Yet, somehow this experience was beautiful. It was beautiful because Pastor Jenkins called the church to act like Jesus! And they agreed. You knew they longed for the same. You could feel it and sense it all around you. He challenged the church toward a Christ-like response from Romans 12:

  1. Do not fight fire with fire or evil with evil. 
  2. Recognize and confirm God's perspectives.
  3. We have a responsibility to cultivate and maintain relationship with those who look different from us.  

There wasn't a single word about retaliation. Or payback. Just friendship and love. That's how we win!

And here's what else is beautiful and hopeful.  Most people in the United States of America are not racist at all! Very few are (See addition below). It's just that the ones who are get our attention. And the attention of the news agencies. 

So, this one white male sat with thousands of black brothers and sisters this morning as they dealt with racism and they committed to the way of love. We got this. We can do this. We are together. There is way more hope than the news and FB are portraying today. All is not lost. Let's keep going.  


(Addendum to original post: Let me openly share my regret for the line in this post that says Racism is rare in the US. I've received personal and helpful feedback that I may be living under a rock having spent the last 7 years overseas. Fair enough. I also want to say that perhaps I actually don't have the authority to make some of these claims as a white male. I'm an open processor learning out loud and sharing my experience. Please forgive me if my sentiments were in any way dismissive of the pain you may have felt as a result of racism. I have much to learn still.)

Make Lemonade--August 18


When life gives you lemons, make lemonade!! That's exactly what we will be doing with our local friends on the evening of August 18. We will visit together informally and then have a time of Q & A about Graceson, our recent journey and our future. Please come!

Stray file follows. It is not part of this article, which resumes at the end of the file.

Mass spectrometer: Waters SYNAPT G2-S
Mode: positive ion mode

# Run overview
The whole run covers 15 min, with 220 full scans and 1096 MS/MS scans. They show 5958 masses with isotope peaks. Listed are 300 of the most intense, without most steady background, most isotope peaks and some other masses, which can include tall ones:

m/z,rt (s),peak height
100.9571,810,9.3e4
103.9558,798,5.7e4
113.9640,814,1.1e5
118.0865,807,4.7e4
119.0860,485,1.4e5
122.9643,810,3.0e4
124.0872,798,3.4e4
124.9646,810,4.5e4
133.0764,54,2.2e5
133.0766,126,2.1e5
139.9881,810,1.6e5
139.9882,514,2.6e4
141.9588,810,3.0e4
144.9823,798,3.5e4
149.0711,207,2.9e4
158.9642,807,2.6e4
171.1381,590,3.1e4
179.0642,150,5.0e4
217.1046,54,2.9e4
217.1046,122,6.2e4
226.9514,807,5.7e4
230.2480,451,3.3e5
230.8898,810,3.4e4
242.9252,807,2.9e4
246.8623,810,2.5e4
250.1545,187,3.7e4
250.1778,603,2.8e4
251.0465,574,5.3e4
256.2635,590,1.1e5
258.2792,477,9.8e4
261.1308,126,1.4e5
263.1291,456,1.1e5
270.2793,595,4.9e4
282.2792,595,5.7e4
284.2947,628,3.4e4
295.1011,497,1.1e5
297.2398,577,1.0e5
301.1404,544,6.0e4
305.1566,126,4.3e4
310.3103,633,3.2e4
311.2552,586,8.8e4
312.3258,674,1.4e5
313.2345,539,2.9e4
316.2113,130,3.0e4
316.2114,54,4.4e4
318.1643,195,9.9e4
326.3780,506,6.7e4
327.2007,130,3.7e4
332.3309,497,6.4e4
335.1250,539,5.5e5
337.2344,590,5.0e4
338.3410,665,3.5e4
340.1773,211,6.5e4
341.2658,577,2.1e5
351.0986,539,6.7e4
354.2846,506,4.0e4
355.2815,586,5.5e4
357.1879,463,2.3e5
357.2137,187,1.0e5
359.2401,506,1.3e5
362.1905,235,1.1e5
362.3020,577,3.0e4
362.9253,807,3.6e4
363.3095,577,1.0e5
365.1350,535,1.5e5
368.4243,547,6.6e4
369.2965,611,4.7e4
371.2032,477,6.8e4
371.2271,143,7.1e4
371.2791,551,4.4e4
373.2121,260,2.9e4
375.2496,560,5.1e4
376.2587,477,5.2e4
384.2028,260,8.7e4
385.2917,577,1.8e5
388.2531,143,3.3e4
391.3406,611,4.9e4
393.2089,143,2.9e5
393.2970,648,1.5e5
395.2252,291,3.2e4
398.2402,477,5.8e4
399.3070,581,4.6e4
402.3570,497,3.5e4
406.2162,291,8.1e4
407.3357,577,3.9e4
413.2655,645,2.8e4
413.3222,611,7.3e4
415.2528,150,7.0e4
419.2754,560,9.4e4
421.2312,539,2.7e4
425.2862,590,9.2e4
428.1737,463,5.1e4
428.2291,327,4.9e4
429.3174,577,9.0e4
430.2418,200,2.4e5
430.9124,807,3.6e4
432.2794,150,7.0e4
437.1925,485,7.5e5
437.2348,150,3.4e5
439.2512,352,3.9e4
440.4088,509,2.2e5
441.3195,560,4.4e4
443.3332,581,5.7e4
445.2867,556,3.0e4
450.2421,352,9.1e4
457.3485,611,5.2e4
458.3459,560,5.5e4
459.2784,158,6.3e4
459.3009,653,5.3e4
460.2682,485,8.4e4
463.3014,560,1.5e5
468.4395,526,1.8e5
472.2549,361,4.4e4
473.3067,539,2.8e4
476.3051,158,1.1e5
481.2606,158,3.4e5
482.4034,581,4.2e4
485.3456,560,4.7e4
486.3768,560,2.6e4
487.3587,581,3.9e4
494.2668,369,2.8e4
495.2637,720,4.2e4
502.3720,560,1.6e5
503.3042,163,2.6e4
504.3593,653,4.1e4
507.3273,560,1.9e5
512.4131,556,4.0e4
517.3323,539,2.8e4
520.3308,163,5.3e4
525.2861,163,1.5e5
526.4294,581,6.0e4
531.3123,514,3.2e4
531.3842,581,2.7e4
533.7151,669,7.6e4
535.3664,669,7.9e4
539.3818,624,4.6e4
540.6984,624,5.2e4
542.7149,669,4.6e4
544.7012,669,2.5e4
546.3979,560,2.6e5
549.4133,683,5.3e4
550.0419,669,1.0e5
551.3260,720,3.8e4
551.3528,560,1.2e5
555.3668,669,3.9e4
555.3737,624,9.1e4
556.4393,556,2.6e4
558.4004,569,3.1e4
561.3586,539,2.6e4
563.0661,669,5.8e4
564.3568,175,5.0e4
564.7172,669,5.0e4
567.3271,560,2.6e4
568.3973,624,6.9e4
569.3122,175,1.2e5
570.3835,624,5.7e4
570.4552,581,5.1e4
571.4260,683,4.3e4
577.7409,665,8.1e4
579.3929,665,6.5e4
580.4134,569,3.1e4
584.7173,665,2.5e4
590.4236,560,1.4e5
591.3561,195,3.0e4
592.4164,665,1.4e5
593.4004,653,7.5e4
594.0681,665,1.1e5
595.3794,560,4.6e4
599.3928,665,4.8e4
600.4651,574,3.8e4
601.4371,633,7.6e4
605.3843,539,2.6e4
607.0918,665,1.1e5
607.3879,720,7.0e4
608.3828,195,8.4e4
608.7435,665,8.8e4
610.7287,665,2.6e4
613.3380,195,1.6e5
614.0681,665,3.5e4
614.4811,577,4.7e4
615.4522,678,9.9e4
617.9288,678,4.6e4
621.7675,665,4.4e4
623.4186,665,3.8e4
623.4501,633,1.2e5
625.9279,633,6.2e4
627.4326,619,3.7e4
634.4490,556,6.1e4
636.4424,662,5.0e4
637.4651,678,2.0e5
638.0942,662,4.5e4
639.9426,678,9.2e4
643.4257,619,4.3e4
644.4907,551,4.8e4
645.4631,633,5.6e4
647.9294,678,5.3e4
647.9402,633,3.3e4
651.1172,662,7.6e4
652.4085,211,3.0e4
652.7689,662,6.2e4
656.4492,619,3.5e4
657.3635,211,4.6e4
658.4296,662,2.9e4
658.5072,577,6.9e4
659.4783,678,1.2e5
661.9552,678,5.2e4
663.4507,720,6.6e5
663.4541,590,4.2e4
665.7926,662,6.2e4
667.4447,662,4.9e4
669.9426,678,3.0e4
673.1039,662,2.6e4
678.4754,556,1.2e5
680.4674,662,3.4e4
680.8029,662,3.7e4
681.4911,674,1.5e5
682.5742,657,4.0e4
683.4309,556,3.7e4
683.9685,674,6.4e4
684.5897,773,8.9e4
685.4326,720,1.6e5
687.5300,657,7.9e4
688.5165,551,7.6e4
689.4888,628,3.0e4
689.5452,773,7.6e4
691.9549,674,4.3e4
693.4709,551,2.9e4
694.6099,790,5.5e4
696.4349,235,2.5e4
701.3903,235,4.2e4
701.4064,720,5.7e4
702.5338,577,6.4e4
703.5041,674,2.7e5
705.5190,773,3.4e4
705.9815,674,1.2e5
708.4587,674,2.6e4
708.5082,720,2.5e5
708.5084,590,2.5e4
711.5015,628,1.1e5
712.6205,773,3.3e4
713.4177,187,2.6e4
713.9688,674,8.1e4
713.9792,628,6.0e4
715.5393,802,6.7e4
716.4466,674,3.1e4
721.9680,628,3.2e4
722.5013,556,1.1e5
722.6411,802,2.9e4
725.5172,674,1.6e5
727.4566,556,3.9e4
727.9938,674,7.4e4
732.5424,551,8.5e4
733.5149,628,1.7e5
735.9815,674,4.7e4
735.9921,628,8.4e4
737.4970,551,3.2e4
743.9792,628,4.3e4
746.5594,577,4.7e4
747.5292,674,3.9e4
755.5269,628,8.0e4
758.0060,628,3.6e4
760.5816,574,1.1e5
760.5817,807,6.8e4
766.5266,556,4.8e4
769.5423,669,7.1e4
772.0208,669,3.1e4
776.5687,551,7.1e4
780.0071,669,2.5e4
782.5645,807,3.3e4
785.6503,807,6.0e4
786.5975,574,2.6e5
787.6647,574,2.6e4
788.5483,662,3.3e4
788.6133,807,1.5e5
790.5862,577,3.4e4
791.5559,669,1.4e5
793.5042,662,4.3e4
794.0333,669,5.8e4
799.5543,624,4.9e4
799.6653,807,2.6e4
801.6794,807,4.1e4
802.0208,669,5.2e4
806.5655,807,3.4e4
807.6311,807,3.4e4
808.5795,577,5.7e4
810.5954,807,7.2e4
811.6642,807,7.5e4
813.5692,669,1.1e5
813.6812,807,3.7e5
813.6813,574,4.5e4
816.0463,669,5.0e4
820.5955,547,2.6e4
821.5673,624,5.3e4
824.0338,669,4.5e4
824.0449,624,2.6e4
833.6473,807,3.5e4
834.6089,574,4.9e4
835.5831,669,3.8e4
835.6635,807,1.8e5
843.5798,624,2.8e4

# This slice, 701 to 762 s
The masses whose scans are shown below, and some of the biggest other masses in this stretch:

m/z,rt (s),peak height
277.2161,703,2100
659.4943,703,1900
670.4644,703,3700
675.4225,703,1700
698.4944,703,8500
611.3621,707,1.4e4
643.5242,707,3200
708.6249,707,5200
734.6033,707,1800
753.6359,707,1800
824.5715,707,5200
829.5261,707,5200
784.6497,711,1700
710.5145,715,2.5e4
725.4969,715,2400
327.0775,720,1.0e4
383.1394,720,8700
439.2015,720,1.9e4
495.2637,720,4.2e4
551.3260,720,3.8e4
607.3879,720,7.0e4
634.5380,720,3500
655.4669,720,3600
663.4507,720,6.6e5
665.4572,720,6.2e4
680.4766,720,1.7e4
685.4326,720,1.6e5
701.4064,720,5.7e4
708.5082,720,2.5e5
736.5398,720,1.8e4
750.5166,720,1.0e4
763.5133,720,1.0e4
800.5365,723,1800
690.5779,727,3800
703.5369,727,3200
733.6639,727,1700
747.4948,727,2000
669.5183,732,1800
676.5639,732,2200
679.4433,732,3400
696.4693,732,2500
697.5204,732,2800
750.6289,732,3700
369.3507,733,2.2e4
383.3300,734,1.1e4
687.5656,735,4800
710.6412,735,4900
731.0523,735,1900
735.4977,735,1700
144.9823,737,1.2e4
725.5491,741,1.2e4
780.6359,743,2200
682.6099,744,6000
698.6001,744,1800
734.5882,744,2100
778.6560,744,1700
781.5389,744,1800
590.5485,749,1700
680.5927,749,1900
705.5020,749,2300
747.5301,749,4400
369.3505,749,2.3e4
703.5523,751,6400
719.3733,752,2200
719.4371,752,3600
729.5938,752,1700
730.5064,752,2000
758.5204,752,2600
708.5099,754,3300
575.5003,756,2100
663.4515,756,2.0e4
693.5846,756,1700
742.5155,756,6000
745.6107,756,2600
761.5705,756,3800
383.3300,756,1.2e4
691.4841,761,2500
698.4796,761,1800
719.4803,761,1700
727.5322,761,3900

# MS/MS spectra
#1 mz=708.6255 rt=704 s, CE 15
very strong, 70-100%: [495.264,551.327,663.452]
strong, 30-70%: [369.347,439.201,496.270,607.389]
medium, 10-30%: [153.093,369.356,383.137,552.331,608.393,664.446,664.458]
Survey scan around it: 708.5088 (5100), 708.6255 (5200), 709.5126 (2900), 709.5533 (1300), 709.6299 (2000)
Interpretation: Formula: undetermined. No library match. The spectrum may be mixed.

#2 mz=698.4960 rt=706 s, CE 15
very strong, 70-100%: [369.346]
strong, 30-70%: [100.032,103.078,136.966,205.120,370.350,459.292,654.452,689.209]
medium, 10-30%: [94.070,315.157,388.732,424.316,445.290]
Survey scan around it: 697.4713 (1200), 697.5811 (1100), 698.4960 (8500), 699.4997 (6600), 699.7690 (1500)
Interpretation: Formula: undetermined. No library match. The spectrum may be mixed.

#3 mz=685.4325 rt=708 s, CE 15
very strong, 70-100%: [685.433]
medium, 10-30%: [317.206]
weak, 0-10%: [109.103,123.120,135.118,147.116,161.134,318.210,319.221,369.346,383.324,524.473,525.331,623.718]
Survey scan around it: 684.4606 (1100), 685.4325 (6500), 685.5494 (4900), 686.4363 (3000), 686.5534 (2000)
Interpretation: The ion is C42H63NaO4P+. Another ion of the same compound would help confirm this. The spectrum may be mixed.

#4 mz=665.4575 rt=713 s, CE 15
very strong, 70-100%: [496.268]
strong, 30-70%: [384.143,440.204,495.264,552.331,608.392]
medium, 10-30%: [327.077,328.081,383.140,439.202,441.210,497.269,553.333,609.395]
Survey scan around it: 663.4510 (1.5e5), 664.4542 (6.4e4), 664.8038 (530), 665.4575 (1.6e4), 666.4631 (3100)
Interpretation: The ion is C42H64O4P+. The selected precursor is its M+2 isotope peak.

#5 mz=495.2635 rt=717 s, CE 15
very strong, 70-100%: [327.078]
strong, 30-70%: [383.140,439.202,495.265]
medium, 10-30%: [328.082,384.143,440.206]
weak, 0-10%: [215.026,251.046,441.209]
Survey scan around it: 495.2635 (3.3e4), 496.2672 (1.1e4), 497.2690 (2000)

Friday, August 18th from 6:30p-9p


Capital Christian Fellowship

10411 Greenbelt Road,

Lanham, MD 20706

The evening will be hosted by the Kaye family Missionary Support Team (MST) and they'll be available to assist with ways to participate in our work.

See you there,

The Kaye Family & Missions Support Team 

What About Tanzania?


Many have asked us: "What is happening back in Tanzania while you're here in America?" So, we thought we would share a bit.

In brief, their names are Pat and Joni Kellar! We call them Mama Joni and Papa Pat (I've written about them here). They're holding down the fort, running the show and making it all happen! This selfless power couple moved to Arusha and joined our team in April. When Graceson had his stroke (and they packed us over FaceTime--that's another story) and we realized we would return to America for a time, they asked "where are we most needed?" We knew the answer was Tanzania. So, they saw us off from Nairobi, caught their breath and headed back to Arusha. 

We've got our house, a guesthouse, 4 team/staff members, 2 dogs, many friends, numerous projects, countless guests, phone calls, text messages, bills to pay, and on and on. They're there! They're handling it all! We talk several times a week and we are so excited for their visit to us here in the states next month.